Thursday, October 8, 2009

Driving South (and West)

Clearing the harbor wall at Port Canaveral, Wednesday morning.

Casey donning his immersion suit during safety training.

Sunset over West Palm Beach on Wednesday.

Nothing but blue skies and sparkling seas as we continue South
Position at 20h00 EST
Lat 24° 23.4’N, Long 082° 04.2’W
68m water depth

After leaving port on Wednesday we sailed out past the harbor wall with the Kennedy Space Center launch site in the distance. Sadly, the only NASA mission launching today was ours, so no fireworks to see us off but on the upside, we headed out into beautifully calm waters and immediately turned south to follow down the east coast of Florida, passing West Palm Beach around sunset.

Other than our continuing science preparations, the main order of the day was a briefing on safety at sea, including a refresher course on what to do in the event of a fire or an abandon ship alarm – a basic safety requirement for any cruise, and a good thing to be acutely aware of, at the outset of every research cruise. Casey was our volunteer to don one of the immersion suits that we all have, as well as standard life-vests, for just the kinds of emergency that we’re all prepared for, but hope we’ll never see.

But of course, no first day at sea is complete without… …watching yourself on TV!? As luck would have it, Weds.7th saw the first airing on the Science Channel of a new documentary made during Nereus’ dives to >10,000m in Challenger Deep, Mariana Trench last May-June. So, thanks to the miracles of satellite television, at 9pm we were all able to gather in the ship’s mess lounge and watch a show starring many of our colleagues out here putting Nereus through its paces.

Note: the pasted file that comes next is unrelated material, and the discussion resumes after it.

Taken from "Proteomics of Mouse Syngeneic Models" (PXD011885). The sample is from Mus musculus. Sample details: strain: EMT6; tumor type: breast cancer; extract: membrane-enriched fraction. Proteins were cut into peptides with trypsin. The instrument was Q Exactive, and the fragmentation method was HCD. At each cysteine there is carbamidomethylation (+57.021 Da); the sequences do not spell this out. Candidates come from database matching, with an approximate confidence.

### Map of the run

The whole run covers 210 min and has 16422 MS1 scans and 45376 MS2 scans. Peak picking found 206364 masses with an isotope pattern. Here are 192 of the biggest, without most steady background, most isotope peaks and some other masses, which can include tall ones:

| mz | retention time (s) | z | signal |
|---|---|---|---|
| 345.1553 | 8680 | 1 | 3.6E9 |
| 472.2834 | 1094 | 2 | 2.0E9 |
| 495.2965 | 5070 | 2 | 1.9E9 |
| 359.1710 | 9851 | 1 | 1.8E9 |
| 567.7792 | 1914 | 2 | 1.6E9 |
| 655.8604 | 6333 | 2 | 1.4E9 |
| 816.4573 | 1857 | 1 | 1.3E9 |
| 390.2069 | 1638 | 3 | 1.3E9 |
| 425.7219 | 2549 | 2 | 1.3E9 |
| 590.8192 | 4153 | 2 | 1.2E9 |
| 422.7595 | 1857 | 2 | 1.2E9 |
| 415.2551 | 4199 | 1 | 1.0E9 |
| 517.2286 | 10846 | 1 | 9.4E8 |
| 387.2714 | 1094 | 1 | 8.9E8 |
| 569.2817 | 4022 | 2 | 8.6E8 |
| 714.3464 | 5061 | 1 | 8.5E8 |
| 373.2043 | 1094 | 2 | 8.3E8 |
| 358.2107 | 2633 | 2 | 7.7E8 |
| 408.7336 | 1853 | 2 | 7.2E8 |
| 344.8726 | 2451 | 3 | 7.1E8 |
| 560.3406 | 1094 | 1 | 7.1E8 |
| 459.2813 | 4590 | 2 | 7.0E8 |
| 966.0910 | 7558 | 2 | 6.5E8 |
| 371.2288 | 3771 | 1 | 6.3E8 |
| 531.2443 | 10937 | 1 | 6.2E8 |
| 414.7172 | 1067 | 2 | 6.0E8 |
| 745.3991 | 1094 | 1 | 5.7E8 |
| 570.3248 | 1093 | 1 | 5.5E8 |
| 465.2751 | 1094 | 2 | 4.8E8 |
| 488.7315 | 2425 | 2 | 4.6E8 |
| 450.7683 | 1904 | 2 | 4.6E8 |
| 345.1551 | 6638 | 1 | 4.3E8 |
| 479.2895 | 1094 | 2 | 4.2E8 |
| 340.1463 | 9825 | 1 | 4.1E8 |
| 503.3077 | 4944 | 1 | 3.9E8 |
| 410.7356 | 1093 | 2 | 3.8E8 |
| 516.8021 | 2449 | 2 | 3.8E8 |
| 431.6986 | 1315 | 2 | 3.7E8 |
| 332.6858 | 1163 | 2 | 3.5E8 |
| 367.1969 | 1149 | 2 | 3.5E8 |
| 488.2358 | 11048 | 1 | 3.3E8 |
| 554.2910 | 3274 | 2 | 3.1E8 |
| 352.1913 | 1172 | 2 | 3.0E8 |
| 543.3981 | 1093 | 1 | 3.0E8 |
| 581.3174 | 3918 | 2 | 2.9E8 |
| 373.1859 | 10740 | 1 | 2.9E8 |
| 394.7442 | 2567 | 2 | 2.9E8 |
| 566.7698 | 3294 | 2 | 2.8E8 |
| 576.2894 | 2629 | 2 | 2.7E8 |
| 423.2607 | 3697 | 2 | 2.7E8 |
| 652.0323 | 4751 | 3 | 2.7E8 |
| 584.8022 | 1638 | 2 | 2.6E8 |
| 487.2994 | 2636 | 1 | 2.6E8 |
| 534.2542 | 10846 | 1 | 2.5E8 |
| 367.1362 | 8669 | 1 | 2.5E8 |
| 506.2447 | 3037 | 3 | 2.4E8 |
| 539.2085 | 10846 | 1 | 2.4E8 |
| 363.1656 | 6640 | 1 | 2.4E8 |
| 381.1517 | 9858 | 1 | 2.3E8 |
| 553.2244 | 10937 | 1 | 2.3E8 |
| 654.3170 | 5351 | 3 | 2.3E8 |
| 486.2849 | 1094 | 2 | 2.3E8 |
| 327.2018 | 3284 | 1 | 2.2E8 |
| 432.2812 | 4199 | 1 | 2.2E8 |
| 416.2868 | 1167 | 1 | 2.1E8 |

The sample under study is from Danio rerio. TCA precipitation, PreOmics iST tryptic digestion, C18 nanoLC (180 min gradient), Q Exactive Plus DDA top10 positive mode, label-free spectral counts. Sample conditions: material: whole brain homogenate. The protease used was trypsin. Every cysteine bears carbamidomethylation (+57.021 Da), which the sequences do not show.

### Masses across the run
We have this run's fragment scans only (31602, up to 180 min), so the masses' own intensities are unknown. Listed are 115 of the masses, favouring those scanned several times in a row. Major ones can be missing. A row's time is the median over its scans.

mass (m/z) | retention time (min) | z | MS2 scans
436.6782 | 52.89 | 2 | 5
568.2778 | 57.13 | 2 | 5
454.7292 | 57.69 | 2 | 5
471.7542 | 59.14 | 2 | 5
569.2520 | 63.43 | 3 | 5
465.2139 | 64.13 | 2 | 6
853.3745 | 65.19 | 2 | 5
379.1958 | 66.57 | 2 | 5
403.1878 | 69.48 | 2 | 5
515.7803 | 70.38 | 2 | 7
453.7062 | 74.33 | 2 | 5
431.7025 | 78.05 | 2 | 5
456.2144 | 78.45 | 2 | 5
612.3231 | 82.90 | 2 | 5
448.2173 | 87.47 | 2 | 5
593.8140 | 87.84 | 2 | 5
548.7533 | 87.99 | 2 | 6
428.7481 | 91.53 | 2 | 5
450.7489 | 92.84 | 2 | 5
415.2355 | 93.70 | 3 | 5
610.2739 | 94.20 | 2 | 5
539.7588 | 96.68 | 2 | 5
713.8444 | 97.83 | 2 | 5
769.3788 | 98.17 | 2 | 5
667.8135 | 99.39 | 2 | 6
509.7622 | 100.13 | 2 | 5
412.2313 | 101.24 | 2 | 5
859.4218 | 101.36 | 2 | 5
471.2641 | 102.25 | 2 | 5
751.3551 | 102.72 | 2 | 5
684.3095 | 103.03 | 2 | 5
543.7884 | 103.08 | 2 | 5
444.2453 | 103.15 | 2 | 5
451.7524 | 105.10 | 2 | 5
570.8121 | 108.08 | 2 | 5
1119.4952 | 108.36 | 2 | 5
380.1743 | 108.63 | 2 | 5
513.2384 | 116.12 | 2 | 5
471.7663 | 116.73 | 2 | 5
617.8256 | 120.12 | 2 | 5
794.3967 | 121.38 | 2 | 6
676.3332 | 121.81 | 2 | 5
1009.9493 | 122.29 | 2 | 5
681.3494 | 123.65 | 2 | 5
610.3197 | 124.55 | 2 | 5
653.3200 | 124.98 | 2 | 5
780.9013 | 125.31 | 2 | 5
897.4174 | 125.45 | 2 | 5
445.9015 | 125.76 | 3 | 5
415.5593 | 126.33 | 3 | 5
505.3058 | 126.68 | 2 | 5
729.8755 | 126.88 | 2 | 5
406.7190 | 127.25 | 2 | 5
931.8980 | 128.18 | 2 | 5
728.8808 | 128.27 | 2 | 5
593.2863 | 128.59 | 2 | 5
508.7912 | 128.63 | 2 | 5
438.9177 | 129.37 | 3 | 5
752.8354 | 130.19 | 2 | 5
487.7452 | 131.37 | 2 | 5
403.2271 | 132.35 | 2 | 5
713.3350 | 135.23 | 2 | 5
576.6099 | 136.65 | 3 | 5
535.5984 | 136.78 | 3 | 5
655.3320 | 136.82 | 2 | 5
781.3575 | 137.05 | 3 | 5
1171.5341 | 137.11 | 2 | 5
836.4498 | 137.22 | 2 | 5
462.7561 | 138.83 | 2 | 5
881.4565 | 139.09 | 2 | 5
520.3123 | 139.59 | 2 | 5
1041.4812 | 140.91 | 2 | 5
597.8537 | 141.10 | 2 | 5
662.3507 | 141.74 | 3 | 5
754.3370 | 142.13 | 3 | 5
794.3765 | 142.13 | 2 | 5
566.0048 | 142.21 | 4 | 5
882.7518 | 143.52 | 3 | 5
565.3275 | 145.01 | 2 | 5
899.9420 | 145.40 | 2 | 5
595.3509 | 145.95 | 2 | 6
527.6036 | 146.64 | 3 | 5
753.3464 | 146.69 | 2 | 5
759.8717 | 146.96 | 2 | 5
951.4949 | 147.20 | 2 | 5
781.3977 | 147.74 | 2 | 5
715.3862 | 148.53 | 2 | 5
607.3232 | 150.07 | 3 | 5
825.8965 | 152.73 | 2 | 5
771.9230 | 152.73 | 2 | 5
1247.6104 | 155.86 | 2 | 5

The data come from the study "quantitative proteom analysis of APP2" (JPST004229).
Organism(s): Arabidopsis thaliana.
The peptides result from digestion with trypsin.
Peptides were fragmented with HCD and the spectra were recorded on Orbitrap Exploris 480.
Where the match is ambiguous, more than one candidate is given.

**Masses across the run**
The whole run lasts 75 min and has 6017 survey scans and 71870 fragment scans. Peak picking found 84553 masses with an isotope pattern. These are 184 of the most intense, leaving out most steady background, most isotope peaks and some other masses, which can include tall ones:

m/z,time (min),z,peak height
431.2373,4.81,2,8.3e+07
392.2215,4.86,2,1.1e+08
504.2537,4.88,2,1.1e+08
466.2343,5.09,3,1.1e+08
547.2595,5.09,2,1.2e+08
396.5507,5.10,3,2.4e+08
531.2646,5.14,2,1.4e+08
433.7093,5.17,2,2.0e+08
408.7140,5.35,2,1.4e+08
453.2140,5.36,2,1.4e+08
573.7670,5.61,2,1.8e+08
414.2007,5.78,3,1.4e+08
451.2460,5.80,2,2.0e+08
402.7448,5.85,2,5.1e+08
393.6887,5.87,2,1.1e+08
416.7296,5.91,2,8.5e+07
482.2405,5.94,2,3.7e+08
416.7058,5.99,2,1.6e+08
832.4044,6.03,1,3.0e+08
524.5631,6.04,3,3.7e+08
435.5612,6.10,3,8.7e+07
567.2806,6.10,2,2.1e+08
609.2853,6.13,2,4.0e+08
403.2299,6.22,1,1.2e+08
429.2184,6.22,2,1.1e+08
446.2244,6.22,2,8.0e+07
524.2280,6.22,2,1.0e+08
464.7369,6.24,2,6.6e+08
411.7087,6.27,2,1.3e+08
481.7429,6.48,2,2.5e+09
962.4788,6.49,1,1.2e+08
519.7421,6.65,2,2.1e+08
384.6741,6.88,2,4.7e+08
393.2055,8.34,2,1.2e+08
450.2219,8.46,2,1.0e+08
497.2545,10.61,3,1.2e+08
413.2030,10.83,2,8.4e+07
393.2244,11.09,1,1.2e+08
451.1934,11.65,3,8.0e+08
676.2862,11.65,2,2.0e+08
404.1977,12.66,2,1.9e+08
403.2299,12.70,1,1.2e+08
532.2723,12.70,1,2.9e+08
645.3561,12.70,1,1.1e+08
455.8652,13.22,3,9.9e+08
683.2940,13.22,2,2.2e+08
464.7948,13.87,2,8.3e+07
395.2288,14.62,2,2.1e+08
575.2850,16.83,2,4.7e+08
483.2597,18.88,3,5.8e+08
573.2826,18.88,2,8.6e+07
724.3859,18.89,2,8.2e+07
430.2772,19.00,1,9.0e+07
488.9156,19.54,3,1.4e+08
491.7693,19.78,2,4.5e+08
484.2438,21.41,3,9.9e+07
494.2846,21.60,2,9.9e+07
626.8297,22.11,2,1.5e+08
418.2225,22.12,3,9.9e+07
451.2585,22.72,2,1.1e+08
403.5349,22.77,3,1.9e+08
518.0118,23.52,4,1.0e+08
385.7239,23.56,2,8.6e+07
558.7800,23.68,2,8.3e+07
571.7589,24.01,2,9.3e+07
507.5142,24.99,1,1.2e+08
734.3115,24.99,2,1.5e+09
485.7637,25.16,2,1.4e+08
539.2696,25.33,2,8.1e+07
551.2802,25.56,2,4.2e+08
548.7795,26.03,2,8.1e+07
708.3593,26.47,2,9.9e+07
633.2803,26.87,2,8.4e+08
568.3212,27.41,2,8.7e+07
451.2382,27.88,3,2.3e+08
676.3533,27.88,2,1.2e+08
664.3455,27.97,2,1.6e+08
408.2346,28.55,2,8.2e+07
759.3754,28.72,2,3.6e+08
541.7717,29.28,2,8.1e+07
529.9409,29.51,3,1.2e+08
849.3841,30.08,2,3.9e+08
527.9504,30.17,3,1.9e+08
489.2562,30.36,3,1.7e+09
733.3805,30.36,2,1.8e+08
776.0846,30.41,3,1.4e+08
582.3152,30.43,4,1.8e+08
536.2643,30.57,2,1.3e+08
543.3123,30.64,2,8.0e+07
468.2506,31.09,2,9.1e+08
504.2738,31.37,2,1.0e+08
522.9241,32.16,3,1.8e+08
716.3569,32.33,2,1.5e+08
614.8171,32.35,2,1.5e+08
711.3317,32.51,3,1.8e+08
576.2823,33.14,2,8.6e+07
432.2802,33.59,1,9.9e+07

Right after supper I had given the ship’s officers and crew a quick run-down on what we wanted to be doing, scientifically, on the current trip so it was great that, on the same night, we could all sit down together and watch exactly how we would be planning to use Nereus to do it! You can’t ask for much better visuals than that – so thanks, Science Channel!

Today we continued south, wiring up the CTD-rosette with all the added sensors we have brought with us – Koichi’s Eh sensor that can detect for freshly emitted chemical signals from hydrothermal plumes and two new optical sensors provided by the ship to detect for fine particulate material erupting from any black smokers.

Tonight we had rounded the southern end of Florida and were headed due West, passing the Florida keys by sunset with dolphins playing around the bow. These are the kinds of “bonus prize” you can’t predict will happen on any research cruise but strive to savor when they do. Sadly, I was in my cabin, working, right after dinner this evening and nearly missed the lot! (Note to self: must try and get out more!)

Later tonight we’ll be past the Tortuga islands and at that point, around 2am, we’ll be heading out into deep water, veering southwest until we are past the western end of Cuba and then back to the south-east towards the Mid Cayman Rise and action. But before that, we need to test our gear out. First up, tomorrow after breakfast, will be a test of the CTD system down to around 1000m depth.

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